Feature Article - July 2012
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Wet Your Whistle

Improving Aquatic Safety and Aquatic Management

By Kelli Ra Anderson

Water clarity has been and remains an ongoing issue for operators as a result of the differing standards and regulations around the country. But whether the water is drinking-water clear at .5 NTUs or allowed by some agencies to max at 1.0 NTUs (relatively clear but usually must be returned to .5 NTUs within one turnover), a more practical standard prevails.

Since the recent passage of the Virginia Graeme Baker Pool and Spa Safety Act in 2007 by President Bush, (a law intended to ensure that drain covers are properly installed and maintained to prevent entrapment), the law dictates that the main drain or bottom drain of any pool must be clearly visible (preferably down to its screws and manufacturing label) from the pool deck at all times. Any cloudiness, fogginess or doubt about haze demands the immediate evacuation of any pool.

"Clearly, operators don't want that to happen, particularly during a prime swim time," Arko said. "The advantage of being able to operate—having healthy patrons and revenue—means that if you have to shut down during a summer season, you are losing hours of time. Obviously, that's not a good situation."

According to Arko, water can go from clear to cloudy within minutes. With the sudden addition of a large birthday party into a pool, for example, if insufficient chemicals (clarifiers and oxidizers to help the filter do its job more effectively) are being added, water clarity can change very quickly, requiring everyone get out and the pool to be shut down until clarity is restored.

The key solution to preventing this problem is to ensure that the operator and the equipment (read: the filter) are top rate. Operators should be certified.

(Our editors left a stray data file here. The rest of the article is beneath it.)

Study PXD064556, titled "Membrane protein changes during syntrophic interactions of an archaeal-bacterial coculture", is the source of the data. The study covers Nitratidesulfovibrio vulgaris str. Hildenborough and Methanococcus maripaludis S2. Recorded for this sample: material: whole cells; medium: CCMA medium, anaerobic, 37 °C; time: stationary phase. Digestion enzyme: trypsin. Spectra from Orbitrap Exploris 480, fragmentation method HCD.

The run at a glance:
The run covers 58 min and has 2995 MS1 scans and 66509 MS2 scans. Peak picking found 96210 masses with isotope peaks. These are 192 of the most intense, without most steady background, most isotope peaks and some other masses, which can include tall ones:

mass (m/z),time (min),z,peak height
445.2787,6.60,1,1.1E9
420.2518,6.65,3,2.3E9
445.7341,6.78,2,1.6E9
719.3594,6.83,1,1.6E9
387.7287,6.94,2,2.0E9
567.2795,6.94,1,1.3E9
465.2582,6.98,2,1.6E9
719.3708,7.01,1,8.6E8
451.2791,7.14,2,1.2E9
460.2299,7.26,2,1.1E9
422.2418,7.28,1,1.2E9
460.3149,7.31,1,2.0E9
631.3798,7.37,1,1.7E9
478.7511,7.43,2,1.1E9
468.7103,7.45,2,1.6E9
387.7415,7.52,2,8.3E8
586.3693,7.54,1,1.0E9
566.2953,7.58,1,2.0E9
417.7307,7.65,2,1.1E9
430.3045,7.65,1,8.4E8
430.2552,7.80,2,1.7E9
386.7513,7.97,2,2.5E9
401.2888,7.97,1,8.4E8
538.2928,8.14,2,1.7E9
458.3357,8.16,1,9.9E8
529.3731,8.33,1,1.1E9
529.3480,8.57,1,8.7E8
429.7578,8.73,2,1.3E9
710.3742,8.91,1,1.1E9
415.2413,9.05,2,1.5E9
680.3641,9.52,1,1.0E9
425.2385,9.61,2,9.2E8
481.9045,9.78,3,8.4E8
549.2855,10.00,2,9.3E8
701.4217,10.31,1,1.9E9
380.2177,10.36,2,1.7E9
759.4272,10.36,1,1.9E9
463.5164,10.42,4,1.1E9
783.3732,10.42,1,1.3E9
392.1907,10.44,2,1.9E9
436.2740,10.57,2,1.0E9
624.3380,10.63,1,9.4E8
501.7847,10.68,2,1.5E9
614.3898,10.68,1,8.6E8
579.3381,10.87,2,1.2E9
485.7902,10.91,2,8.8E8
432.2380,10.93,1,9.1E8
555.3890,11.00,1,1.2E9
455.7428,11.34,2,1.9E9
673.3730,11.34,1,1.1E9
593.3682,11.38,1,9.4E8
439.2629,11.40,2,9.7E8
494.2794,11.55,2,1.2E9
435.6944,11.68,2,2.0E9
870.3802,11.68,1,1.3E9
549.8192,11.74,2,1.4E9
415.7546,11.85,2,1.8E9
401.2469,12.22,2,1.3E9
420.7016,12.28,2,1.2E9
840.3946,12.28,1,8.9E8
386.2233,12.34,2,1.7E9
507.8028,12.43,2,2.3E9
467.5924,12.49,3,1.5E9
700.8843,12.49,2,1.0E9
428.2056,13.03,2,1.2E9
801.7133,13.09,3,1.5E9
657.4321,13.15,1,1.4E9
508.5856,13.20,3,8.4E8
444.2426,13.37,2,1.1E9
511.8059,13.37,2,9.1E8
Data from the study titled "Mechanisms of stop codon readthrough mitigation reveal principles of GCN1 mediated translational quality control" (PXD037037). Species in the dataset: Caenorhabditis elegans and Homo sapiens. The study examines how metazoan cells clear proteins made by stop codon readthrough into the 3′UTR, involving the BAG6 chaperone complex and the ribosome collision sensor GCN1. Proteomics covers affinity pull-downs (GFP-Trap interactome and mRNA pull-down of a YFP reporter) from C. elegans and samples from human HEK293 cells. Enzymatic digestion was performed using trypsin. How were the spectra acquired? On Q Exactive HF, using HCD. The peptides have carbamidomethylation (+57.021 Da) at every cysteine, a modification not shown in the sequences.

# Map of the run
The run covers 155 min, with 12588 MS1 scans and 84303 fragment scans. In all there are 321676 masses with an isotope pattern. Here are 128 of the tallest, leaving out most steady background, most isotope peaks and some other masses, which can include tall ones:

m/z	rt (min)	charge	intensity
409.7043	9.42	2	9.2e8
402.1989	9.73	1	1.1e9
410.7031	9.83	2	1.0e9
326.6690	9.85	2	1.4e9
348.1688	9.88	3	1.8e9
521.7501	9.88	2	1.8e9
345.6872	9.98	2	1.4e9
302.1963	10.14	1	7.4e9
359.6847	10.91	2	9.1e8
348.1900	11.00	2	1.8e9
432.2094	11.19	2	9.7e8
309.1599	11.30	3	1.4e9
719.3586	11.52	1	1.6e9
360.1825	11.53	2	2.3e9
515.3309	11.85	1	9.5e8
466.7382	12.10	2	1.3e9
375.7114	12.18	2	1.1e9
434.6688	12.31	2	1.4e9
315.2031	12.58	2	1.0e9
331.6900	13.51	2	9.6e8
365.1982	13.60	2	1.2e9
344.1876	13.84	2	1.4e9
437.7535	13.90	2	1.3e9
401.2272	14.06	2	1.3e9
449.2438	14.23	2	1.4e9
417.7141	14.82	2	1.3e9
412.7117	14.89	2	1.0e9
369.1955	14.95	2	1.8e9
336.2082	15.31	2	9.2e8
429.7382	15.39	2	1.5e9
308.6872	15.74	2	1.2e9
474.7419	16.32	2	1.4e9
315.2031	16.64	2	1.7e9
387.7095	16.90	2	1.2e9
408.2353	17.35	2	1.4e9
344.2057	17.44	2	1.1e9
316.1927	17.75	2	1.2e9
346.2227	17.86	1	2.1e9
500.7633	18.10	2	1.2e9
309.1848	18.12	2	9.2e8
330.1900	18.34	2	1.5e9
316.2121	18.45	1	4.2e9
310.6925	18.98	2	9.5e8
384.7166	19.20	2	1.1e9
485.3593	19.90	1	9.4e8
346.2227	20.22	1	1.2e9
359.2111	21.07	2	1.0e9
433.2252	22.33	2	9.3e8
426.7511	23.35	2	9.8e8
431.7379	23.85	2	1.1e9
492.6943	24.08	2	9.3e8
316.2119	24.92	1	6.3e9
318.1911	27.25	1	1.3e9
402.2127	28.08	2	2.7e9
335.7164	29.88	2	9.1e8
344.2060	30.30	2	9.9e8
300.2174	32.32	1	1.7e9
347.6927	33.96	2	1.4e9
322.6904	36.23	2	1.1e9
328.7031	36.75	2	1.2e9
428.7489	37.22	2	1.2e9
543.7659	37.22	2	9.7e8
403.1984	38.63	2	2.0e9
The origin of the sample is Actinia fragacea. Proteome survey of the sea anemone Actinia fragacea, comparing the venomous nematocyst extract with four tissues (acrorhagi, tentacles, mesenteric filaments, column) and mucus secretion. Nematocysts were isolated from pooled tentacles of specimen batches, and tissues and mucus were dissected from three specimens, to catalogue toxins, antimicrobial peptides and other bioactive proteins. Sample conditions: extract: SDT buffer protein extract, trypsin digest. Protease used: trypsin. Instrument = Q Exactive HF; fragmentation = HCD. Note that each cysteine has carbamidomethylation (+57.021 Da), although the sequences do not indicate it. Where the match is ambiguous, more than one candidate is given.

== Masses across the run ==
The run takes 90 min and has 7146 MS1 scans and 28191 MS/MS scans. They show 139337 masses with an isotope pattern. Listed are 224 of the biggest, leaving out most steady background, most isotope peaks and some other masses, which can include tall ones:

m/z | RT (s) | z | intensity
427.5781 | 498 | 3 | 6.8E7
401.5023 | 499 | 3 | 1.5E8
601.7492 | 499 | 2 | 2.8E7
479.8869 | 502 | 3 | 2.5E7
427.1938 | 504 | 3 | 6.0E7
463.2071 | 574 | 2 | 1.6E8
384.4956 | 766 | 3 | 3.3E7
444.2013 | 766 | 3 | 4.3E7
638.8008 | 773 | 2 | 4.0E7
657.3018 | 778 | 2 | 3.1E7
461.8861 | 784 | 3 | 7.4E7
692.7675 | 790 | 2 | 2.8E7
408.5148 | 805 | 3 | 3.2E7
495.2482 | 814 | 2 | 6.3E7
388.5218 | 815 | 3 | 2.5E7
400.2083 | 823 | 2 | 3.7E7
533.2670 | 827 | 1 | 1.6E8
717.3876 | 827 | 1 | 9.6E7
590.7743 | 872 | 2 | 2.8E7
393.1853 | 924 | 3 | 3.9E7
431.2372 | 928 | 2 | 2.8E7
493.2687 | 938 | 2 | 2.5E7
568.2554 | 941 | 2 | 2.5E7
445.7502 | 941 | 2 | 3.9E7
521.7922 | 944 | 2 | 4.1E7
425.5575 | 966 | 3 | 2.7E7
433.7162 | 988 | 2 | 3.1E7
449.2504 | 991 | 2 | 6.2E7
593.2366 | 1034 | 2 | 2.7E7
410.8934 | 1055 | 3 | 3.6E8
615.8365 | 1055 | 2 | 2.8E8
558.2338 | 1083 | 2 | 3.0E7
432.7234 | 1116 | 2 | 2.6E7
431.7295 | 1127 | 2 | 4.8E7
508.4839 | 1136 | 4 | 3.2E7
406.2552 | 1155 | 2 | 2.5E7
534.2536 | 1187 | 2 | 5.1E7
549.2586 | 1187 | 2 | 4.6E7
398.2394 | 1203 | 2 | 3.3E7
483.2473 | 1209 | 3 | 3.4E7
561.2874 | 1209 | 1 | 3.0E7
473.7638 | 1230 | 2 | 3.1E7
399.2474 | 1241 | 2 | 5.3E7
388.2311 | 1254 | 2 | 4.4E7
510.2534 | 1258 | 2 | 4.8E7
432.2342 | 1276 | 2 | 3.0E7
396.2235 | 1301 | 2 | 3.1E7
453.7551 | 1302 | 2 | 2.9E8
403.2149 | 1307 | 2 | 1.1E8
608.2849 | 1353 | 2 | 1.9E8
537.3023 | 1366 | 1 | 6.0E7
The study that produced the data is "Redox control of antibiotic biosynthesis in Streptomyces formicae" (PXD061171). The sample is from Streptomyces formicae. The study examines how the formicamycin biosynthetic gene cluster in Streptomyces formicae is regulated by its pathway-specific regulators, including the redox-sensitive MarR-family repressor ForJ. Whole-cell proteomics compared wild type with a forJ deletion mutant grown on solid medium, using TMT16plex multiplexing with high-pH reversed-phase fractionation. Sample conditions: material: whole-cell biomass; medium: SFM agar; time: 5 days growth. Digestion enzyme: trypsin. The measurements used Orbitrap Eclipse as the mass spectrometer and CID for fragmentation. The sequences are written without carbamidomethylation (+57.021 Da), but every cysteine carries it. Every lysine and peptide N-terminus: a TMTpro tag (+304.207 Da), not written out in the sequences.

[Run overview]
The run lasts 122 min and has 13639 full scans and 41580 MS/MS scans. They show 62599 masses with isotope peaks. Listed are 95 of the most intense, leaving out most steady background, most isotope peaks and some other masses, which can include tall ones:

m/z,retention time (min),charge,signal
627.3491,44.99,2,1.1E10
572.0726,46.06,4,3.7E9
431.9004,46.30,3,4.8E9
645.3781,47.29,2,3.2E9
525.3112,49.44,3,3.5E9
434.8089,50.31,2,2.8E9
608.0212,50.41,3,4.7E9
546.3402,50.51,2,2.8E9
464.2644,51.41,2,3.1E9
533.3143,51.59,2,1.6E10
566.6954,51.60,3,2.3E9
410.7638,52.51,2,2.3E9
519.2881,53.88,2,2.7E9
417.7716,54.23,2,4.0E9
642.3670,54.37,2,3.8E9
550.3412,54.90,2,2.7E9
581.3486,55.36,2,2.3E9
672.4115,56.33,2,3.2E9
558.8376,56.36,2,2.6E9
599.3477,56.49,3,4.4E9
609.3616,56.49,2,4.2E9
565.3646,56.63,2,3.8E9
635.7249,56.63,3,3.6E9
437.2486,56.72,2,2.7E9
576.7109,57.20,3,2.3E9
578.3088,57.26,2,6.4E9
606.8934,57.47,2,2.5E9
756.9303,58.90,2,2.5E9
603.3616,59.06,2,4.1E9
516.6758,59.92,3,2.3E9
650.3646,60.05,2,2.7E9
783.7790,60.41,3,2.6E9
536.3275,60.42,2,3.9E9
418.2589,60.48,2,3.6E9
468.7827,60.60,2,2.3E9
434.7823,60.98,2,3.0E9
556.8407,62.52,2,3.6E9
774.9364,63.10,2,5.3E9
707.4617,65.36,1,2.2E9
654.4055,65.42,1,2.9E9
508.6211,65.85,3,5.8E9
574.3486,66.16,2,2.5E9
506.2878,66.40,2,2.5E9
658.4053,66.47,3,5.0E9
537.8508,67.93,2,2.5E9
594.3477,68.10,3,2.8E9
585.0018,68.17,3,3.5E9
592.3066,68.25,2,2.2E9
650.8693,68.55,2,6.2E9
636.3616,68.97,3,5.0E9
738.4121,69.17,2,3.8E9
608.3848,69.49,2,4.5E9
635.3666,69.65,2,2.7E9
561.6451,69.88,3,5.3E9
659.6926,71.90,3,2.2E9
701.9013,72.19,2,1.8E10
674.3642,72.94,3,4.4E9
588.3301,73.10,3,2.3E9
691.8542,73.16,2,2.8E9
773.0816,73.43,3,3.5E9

"I would highlight that anybody who has anything to do with a pool should be certified and have gone through a commercial pool operating class to understand all those things," Arko said about a job that requires constant evaluation. "It's a matter of diligence. They're in the business of getting patrons in there and members paying and the worst thing that can happen to them is to have accidents happen and people saying it isn't safe. There may be extra maintenance involved, like the addition of clarifier or oxidizing the water more regularly, but if you look at the long term, the resulting damage from not doing this far outweighs the cost."

Don't Bug Me

Water clarity is primarily a function of filtration, but chemistry is also required to protect equipment and especially to protect the swimmer from pathogens like Cryptosporidium and Giardia. To that end, having an operator who understands the vital importance of regulating the pH in the water and to have a system sized to meet the bather load, is yet another reason to make sure you've got the right staff in the right place.

"You've got the sanitizer, like chlorine, and pH, and between those, pH is far more important," explained Mark Caldwell, general manager of Pool Services Corp., who teaches and licenses out of state pool operators from his business in Myrtle Beach, S.C. "It controls the effectiveness of the sanitizers you're using. It is the number one detractor in the ability of sanitizer to do its job because high pH takes the H off the acid and you get a hydroxyl, which has absolute zero killing power."

In his native South Carolina, regulated pH levels have been lowered to 7.0 to ensure the more effective aggressiveness of hydrochloric acid (e.g., at 8.0, only 25 percent of the acid in the pool is actually working to kill harmful bacteria).

However, regulating pH isn't the only challenge. Having a system properly sized to meet bather load demand is another problem far more common than most realize. "The builder puts in pools set by the state specs, but it has nothing to do with demand. Until you open the pool, you don't know what kind of demand you're going to have, and you have to modify the chemistry delivery system in order to do that," said Caldwell who suggested that a properly managed and calibrated chemical delivery system can keep water clear and avert the need for shocking a pool even at maximum capacity by maintaining breakpoint chlorination. "It takes equipment, automation and a pro."

However, sometimes less is more. Caldwell has helped many pools cut down on needless energy costs from using flow rates that are higher than most pools need—especially during their closed seasons—by using variable frequency drives. "This has been very cost-effective on pump motors of 10 horsepower and greater, with payback periods of 12 to 24 months," Caldwell said. "The same principals apply to smaller pump motors, but the payback period is generally three to four years."